A maker of software for construction companies has sued Microsoft over its use of the Forefront name for its security software.
Seattle-based Dexter + Chaney has been selling its “Forefront Construction Management Software” for nearly two decades, the company’s spokesman Brad Mathews said Friday. “The brand has come to mean a great deal to us and our clients, and we hope to our prospects as well,” he said.
Dexter + Chaney filed suit against Microsoft on Thursday in U.S. District Court for the Western District of Washington in Seattle. The company is seeking an injunction barring Microsoft from using the Forefront name.
Microsoft announced Forefront in June as a single brand that encompasses updated and upcoming security products aimed at businesses. “They will be selling under our brand to the very same people that we sell to,” Mathews said. “Before the marketplace gets confused, and our business is hurt, we’d like them to pick another name.”
Microsoft’s new Forefront branding was announced back in June. I’ll refrain from attempting to explain trademark law and merely observe that there’s a good reason why all the Web 2.0 start-ups have “made up words” as names. Maybe Microsoft should have tried a brand like “Forfro.”
Continuing its worldwide assault on software piracy, Microsoft has filed 20 lawsuits against resellers accused of distributing unauthorized copies of its software.
The lawsuits, filed against 20 resellers in the U.S., accuse the companies of either distributing counterfeit software on CDs or installing it on PCs that are then sold to consumers and businesses, a practice known as hard disk loading, Microsoft said Tuesday.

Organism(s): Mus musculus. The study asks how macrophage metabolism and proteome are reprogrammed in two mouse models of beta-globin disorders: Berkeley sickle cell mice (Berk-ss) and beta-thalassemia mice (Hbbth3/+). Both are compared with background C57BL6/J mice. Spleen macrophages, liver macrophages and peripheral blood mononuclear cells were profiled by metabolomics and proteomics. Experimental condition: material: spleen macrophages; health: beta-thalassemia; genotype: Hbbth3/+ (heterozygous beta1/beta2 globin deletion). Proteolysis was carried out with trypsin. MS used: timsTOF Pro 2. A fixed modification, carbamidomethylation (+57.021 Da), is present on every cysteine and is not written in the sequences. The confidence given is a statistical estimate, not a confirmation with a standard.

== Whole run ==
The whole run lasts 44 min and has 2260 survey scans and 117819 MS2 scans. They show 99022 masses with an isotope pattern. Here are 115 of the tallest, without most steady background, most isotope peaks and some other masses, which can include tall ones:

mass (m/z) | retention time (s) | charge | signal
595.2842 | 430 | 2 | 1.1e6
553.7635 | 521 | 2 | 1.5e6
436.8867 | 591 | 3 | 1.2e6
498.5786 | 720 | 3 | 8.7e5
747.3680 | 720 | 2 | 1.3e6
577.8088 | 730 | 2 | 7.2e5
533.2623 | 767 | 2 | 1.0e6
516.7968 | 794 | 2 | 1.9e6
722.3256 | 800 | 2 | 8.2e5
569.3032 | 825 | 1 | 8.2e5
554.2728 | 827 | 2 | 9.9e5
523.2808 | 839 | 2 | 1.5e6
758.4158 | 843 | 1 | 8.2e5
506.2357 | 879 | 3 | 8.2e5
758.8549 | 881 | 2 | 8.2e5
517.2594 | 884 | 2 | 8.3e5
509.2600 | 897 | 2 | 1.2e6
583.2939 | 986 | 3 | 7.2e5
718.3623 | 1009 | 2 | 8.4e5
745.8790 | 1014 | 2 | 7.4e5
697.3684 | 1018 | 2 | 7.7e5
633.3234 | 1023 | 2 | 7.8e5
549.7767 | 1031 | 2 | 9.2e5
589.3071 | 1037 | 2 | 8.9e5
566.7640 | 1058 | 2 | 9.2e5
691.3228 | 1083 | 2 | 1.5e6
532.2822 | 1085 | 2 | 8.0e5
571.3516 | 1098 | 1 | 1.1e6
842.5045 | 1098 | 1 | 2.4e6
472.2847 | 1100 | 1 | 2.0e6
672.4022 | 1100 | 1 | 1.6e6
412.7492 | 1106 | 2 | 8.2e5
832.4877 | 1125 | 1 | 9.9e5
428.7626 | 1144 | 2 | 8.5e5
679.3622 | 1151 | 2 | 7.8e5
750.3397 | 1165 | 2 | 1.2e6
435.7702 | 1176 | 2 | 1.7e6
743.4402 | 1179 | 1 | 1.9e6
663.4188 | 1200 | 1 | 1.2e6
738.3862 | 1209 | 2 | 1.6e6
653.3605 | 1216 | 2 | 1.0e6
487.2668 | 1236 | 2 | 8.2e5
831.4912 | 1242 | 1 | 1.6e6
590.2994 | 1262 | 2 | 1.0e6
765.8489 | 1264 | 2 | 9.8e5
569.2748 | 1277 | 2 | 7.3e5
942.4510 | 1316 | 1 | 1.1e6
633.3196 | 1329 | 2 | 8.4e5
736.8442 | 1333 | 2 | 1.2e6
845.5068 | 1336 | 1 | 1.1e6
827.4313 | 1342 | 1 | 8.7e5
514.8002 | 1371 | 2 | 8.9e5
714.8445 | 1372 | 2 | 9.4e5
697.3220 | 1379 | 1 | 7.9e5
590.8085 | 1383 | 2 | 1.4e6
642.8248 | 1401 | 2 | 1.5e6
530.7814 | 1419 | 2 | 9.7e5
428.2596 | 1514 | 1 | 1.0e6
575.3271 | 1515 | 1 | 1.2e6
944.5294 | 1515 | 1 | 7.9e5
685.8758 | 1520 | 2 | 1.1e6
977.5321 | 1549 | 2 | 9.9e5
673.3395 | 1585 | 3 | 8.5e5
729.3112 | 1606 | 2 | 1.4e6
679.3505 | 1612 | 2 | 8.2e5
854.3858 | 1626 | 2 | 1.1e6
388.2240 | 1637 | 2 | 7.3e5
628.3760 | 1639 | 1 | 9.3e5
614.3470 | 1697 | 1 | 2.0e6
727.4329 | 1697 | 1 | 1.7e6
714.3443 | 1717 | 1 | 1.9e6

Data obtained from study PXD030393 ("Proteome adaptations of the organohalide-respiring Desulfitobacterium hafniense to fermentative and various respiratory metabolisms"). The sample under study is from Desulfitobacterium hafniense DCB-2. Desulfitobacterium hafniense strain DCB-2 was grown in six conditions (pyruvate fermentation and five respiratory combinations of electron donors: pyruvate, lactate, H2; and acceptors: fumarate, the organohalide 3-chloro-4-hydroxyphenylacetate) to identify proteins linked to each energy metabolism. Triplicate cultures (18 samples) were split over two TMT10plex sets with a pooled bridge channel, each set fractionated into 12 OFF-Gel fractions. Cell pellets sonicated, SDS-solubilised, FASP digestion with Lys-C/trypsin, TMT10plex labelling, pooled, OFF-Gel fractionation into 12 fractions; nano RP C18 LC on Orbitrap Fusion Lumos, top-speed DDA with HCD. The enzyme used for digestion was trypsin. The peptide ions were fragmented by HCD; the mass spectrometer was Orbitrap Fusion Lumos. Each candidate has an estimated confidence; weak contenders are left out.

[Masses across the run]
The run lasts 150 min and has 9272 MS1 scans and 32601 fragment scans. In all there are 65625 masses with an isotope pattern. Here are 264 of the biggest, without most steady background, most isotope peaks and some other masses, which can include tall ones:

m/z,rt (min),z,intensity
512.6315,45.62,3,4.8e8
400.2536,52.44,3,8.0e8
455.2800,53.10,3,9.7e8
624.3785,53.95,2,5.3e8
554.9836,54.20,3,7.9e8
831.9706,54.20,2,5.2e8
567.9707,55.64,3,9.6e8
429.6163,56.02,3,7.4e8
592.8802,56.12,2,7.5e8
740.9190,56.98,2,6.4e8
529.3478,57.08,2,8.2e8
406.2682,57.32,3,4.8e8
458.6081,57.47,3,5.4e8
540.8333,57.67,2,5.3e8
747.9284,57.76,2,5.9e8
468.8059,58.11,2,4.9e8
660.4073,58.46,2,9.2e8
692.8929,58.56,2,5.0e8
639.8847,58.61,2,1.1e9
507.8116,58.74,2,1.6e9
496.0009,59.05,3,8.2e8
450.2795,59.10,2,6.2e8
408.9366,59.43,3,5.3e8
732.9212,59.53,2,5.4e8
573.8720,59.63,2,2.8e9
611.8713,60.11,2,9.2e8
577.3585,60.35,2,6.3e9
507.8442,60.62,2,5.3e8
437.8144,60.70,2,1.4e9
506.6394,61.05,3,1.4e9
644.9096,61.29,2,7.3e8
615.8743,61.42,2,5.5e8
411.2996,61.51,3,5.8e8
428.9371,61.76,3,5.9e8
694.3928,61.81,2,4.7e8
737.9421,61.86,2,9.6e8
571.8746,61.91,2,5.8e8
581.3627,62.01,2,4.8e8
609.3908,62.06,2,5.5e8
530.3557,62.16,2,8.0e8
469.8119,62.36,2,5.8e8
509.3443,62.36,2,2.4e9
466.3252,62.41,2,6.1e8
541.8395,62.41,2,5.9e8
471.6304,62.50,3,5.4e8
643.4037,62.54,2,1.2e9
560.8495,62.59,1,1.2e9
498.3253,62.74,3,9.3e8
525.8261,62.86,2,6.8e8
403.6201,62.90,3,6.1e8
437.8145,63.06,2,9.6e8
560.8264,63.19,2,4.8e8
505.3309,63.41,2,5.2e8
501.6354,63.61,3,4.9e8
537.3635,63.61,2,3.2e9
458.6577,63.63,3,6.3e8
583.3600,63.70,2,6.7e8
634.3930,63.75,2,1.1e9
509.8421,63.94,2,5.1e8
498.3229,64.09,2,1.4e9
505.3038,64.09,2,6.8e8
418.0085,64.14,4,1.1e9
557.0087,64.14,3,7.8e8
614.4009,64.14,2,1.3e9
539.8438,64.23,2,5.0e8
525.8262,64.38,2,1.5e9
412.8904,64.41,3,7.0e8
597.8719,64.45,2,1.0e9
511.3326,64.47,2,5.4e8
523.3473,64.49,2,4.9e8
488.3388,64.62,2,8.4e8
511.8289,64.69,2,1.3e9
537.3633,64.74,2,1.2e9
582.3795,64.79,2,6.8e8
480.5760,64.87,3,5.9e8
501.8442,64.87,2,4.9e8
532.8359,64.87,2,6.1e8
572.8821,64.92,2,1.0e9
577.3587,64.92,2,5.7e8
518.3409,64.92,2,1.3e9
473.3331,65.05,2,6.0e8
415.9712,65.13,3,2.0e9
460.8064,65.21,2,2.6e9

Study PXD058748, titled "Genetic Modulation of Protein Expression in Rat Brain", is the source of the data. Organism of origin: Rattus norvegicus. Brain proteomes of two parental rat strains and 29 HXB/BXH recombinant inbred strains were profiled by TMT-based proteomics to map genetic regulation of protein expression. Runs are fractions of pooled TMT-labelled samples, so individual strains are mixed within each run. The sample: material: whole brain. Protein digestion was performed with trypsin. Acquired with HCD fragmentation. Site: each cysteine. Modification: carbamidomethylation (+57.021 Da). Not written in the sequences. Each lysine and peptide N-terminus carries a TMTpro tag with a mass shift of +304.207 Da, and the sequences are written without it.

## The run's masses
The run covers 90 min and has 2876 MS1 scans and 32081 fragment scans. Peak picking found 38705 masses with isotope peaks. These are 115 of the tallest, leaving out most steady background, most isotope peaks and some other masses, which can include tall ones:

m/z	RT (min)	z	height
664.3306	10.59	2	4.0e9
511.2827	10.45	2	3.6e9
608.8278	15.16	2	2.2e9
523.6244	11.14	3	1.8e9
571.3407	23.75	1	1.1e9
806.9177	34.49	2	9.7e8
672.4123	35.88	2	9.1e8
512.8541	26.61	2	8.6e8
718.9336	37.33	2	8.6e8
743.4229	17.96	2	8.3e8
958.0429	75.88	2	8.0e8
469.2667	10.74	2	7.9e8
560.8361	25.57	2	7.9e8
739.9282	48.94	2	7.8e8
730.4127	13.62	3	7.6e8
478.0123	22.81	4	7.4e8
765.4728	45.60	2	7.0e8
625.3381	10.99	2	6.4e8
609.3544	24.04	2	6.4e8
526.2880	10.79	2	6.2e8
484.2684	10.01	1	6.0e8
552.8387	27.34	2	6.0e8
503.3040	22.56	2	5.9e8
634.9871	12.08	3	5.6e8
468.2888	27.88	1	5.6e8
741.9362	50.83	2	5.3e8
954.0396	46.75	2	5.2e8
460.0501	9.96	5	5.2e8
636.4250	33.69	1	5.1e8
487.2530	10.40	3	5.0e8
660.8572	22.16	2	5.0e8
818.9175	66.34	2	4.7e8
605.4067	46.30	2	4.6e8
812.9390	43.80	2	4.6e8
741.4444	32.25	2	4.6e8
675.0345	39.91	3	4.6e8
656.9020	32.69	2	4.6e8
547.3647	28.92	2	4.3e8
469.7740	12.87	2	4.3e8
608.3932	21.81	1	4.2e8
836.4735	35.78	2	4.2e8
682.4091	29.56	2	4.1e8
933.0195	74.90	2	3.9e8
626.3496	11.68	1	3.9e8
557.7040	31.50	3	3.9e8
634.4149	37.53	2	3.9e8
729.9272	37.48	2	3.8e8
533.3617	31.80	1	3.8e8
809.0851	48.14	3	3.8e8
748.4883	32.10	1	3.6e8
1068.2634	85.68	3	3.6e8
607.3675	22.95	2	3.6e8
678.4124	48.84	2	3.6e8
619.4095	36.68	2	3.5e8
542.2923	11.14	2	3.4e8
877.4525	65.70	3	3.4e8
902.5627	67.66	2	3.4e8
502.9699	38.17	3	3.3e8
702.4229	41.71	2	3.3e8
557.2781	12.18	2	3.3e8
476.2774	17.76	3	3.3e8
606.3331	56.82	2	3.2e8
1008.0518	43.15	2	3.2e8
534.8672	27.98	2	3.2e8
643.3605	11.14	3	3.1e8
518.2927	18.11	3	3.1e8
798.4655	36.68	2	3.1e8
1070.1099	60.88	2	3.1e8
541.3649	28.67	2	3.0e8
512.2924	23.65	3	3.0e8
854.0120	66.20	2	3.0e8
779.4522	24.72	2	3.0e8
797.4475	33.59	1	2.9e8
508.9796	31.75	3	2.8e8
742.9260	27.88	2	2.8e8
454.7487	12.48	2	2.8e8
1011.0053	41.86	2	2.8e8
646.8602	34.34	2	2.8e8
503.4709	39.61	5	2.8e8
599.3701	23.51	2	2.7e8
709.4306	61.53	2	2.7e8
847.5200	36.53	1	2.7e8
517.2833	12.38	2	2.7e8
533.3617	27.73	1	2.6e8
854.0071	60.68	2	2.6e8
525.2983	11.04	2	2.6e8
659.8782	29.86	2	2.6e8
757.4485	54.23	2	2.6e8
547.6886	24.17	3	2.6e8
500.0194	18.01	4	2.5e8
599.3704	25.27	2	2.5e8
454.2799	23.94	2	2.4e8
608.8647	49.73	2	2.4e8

The official press release is here and has some details of the forensic analysis of the counterfeit Windows XP CDs which frankly seem like junk. Apparently the resellers were caught by customers dropping a dime on them.
EU antitrust chief Neelie Kroes on Tuesday rejected an accusation she was pursuing a vendetta against U.S. software giant Microsoft and said she suspected a “coordinated campaign” to discredit her agency.
She was responding to a letter published by the newspaper from a Microsoft business partner who accused the EU Commission of “playing games” with Microsoft by raising concerns over the Vista operating system that could delay its launch in Europe.
It would help MS. Kroes’s case if she weren’t such an inveterate publicity hound. Of course, Microsoft continues to throw her red meat with their inclination to bundle applications into Vista and Office whose functionality was previously offered by third party developers.